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It’s About Time to Ban Pharma DTC Ads

By: Elena Chaikin February, 18th, 2017 

The power of Hollywood filming seeps into the drug-making industry. Look at the shiny, well-edited,

beautifully filmed (admittedly) National Campaign called “Go Boldly.” It’s costing many millions each

year, and the campaign should last for the next three years. Big pharma focuses way more on the

marketing of drugs than actual research.


In 2015, pharma spent $5.17 billion on direct-to-consumer advertising. If you include over-the-counter

medication, the total is $9.5 billion. Not only does the campaign glamorize scientific research, the awful

truth is that pharmaceutical companies spend far more on marketing than R&D in laboratories. Most don’t

know this but laboratories are funded primarily by governments and nonprofits.

My family has been friends with a number scientists for a long time, and I’ve often heard our friends complain about the low funding they get for their research. Projects are prioritized,


and higher-ups are desperate to patent any insights that appear profitable. One of our friends, Pavel Shianov, quit his job at a big corporation after his lab work was seized and patented by someone else, presumably someone higher up than him.


Maria and Andrei Krasilnikov, a married couple, both professors in State College, PA, teach college students in order to keep their middle-class lives because they never actually reaped the profits they should’ve had from their hard scientific research and discoveries. Consequences of the decisions made by those above, in this case pharma corps, trickles all the way down.


What about the rest of the world? Before 2008, when Brazil started allowing DTC advertising, only the U.S. and New Zealand permitted it. Profits are still made in other countries without the need to show ridiculous and often times confusing television spots in order to get patients to buy this medication, or that one.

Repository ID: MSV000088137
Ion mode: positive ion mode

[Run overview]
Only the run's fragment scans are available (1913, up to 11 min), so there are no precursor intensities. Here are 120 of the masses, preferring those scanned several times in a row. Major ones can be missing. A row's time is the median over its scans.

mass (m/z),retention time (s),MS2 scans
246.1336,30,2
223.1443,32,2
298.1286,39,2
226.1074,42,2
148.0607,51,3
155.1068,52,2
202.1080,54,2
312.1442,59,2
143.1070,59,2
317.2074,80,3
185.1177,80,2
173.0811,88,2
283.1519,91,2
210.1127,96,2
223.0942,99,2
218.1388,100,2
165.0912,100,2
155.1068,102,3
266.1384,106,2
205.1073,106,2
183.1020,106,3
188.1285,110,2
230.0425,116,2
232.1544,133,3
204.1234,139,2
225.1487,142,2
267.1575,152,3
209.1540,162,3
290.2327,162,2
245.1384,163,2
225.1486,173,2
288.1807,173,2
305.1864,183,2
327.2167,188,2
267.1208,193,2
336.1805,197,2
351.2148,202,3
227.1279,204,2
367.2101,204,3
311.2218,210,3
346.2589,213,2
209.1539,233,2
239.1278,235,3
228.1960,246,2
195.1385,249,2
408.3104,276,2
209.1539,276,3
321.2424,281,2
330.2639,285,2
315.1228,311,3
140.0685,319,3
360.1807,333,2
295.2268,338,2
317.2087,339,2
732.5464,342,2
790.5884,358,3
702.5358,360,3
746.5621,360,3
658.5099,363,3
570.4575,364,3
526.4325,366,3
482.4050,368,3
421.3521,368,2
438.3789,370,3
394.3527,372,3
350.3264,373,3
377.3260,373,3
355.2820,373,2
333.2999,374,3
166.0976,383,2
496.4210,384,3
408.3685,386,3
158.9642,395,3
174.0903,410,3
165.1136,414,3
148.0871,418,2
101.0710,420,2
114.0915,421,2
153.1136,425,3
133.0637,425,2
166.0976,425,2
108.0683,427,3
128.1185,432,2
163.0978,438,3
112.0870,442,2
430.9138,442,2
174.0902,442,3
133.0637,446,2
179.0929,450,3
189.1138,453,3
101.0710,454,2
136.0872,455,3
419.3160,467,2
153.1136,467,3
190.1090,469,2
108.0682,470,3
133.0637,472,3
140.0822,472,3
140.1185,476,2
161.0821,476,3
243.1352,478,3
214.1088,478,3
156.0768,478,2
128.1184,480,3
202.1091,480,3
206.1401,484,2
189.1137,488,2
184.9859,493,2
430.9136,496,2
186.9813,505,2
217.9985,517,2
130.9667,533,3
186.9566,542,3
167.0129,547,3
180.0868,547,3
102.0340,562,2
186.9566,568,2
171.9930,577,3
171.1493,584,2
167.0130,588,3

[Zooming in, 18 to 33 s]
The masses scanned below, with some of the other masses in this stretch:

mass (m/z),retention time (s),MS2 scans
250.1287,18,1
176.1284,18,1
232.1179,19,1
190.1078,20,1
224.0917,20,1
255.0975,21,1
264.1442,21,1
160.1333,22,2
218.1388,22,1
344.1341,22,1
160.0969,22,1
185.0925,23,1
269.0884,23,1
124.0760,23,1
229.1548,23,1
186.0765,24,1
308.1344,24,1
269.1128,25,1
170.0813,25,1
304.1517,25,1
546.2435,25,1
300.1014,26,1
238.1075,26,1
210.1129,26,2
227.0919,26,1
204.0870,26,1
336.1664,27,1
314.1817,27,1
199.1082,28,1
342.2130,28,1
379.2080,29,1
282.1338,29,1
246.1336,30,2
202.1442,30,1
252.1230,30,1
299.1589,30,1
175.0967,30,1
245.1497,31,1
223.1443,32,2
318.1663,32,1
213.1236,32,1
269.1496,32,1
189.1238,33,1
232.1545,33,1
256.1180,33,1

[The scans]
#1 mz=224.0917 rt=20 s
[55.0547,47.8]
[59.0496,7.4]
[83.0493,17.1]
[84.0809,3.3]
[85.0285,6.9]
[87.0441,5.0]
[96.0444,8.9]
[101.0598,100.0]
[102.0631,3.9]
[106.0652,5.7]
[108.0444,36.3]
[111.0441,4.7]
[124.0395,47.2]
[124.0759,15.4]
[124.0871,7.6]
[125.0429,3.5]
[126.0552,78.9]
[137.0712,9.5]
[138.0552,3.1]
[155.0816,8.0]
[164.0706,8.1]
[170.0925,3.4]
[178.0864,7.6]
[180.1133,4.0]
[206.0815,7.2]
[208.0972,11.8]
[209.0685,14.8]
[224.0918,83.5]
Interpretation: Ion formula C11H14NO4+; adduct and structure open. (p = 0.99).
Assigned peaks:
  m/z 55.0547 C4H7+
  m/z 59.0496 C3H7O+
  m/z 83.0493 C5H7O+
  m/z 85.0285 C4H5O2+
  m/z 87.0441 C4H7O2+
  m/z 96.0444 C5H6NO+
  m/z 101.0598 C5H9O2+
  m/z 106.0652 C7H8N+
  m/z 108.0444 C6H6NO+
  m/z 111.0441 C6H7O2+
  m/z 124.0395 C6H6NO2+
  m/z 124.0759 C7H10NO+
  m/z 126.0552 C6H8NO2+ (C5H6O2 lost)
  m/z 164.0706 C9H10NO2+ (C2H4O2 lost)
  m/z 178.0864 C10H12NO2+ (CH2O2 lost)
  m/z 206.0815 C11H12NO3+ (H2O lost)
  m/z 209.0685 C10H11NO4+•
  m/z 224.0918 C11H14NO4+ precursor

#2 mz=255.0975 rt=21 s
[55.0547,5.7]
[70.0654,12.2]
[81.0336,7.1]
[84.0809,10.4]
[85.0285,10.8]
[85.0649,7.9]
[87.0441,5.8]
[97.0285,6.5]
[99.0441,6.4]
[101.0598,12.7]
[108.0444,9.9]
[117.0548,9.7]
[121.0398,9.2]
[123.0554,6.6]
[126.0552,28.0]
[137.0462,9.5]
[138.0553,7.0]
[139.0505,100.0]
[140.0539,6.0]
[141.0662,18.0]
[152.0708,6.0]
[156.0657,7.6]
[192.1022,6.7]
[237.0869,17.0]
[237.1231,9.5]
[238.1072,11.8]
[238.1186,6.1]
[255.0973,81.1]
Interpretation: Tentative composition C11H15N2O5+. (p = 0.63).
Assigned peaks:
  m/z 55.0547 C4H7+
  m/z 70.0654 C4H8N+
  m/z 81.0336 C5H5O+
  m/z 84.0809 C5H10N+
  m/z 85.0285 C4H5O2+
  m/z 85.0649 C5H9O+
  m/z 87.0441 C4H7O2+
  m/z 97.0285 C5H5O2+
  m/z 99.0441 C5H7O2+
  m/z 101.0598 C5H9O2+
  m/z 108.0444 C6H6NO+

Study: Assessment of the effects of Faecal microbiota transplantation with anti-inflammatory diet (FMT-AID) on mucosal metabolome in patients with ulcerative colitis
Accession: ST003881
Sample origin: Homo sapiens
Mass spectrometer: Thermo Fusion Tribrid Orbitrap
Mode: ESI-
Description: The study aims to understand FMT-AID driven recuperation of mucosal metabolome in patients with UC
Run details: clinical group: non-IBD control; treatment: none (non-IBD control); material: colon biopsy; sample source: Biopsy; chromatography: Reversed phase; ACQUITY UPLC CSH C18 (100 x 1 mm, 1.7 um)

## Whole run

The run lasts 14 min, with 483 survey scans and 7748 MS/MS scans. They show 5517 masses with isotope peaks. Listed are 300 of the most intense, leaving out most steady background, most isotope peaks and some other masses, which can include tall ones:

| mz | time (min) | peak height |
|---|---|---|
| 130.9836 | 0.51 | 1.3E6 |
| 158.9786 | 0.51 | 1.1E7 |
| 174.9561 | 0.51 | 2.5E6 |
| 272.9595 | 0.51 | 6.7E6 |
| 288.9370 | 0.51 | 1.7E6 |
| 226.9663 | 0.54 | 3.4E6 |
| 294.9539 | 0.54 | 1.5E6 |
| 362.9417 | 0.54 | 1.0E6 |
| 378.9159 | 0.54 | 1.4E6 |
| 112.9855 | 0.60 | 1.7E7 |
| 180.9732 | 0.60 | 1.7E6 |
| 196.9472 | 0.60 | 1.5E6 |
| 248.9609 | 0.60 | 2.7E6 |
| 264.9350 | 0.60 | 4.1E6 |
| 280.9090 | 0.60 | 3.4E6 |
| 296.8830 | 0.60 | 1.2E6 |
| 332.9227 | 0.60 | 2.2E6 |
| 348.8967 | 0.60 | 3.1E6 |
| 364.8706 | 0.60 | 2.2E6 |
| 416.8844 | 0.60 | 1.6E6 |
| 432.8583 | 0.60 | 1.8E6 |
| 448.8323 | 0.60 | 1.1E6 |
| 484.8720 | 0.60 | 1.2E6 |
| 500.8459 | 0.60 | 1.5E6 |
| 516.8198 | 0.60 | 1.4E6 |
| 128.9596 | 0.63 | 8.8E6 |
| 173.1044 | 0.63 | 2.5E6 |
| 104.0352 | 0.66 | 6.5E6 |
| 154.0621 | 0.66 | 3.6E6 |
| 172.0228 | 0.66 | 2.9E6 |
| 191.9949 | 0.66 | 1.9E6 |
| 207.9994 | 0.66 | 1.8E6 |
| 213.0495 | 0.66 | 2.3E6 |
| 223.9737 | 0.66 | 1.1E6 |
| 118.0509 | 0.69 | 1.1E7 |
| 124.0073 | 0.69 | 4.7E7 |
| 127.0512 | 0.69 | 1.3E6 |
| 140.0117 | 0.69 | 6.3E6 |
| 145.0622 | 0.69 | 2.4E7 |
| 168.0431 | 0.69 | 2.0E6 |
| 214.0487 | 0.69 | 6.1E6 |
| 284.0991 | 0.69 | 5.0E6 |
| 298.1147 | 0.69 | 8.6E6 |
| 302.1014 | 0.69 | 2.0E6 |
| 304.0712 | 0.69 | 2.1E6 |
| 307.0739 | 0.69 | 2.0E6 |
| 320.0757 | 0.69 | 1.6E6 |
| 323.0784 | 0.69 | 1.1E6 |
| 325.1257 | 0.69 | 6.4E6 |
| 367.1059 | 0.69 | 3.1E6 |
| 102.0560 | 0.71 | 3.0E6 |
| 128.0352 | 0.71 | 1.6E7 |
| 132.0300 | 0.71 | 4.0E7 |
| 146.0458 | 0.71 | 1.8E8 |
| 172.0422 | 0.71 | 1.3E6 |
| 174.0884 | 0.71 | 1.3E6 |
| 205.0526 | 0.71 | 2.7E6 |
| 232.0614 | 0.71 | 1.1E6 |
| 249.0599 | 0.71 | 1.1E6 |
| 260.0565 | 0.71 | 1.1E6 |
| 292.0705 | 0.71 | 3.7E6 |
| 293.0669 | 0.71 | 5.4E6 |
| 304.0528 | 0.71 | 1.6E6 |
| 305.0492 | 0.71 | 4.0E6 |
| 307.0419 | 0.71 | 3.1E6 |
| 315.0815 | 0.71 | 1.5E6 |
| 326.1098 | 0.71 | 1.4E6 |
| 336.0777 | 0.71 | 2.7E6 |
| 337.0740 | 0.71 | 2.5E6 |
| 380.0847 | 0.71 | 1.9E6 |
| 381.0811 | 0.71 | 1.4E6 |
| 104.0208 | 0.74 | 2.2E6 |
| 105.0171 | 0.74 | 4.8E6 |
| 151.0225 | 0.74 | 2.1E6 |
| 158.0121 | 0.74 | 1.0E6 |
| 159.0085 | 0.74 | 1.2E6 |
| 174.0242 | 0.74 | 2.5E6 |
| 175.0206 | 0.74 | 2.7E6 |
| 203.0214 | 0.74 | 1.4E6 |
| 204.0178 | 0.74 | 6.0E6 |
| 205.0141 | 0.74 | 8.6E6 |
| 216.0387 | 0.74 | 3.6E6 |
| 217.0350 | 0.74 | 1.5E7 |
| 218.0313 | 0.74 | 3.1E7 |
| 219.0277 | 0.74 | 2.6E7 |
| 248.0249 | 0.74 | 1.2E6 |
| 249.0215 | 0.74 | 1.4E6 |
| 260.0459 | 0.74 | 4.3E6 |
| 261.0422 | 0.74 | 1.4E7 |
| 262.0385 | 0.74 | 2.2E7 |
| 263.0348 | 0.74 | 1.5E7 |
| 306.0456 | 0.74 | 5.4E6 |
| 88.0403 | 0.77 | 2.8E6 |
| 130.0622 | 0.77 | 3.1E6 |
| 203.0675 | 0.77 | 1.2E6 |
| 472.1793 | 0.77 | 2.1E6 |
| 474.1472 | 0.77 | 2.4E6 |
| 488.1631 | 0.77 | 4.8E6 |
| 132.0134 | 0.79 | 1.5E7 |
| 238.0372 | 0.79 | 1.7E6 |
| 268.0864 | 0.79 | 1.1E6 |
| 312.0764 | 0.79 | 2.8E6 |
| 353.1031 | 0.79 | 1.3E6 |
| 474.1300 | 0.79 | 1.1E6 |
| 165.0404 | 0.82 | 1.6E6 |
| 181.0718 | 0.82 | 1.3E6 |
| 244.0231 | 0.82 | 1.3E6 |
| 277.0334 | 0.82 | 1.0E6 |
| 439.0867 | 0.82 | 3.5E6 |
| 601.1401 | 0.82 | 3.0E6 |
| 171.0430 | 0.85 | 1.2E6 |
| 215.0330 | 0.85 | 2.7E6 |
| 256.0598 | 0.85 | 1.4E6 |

Enough advertising is done by the doctors themselves. While my father, who is an Anesthesiologist, doesn’t prescribe many drugs to patients, recently he went to a see his own doctor for neck pain and left the appointment curious to try a new muscle relaxant. My dad even got a coupon! He knew very well that this would profit the corporations, but I suppose he was actually curious about the new drug. Still, this left me annoyed.


Physicians were asked to participate in a survey over several months in the summer of 2016, and the results only confirm the fact that DTC isn’t all that great. 65% of doctors say that their patients get confused by the ads on TV. Sure the ads might peek interest, but the actual doctor’s appointments are what drive the conversation. Doctors answer questions concretely and help pacify concerns of patients.


I take Humira, a serious medication for Crohn's Disease, and I hardly paid attention to the TV ad I’ve seen many times times over as I watch my (reality) shows. Not only does the ad sugar coat Humira, but speaking with my doctor about it--how the medication works, what risks there are, side effects, etc--made me much more confident in taking it.


DTC advertising of drugs just isn’t as effective as having a person-to-person conversation with a medical professional--a lot of the ads are insensitive and try to influence the emotions of viewers, too. Medicine is supposed to present cold, hard facts, not screw with your head like homeopathy. Hell, even President Trump voiced his opinion on the Pharmaceutical Industry, saying that it was “getting away with murder.”


Prices are soaring. Patients can’t afford their medications--like what happened with the Epi-Pen last year. Corporations just want to squeeze every last penny out of the poor populus.


The whole industry needs to be revamped, starting with the banning of expensive, shiny TV campaigns. Those starving Hollywood directors can find other things to direct, like music videos.  And then money will go to R&D where the real work can happen. More lives will be saved, and instead of wasting time on marketing, the industry can actually progress into the future and find more cures, like for my Crohn’s.




Elena Chaikin was born in Russia and grew up in the United States. With a BA in Creative Writing under her belt, she is now working on her MA in PR & Advertising at DePaul University in Chicago.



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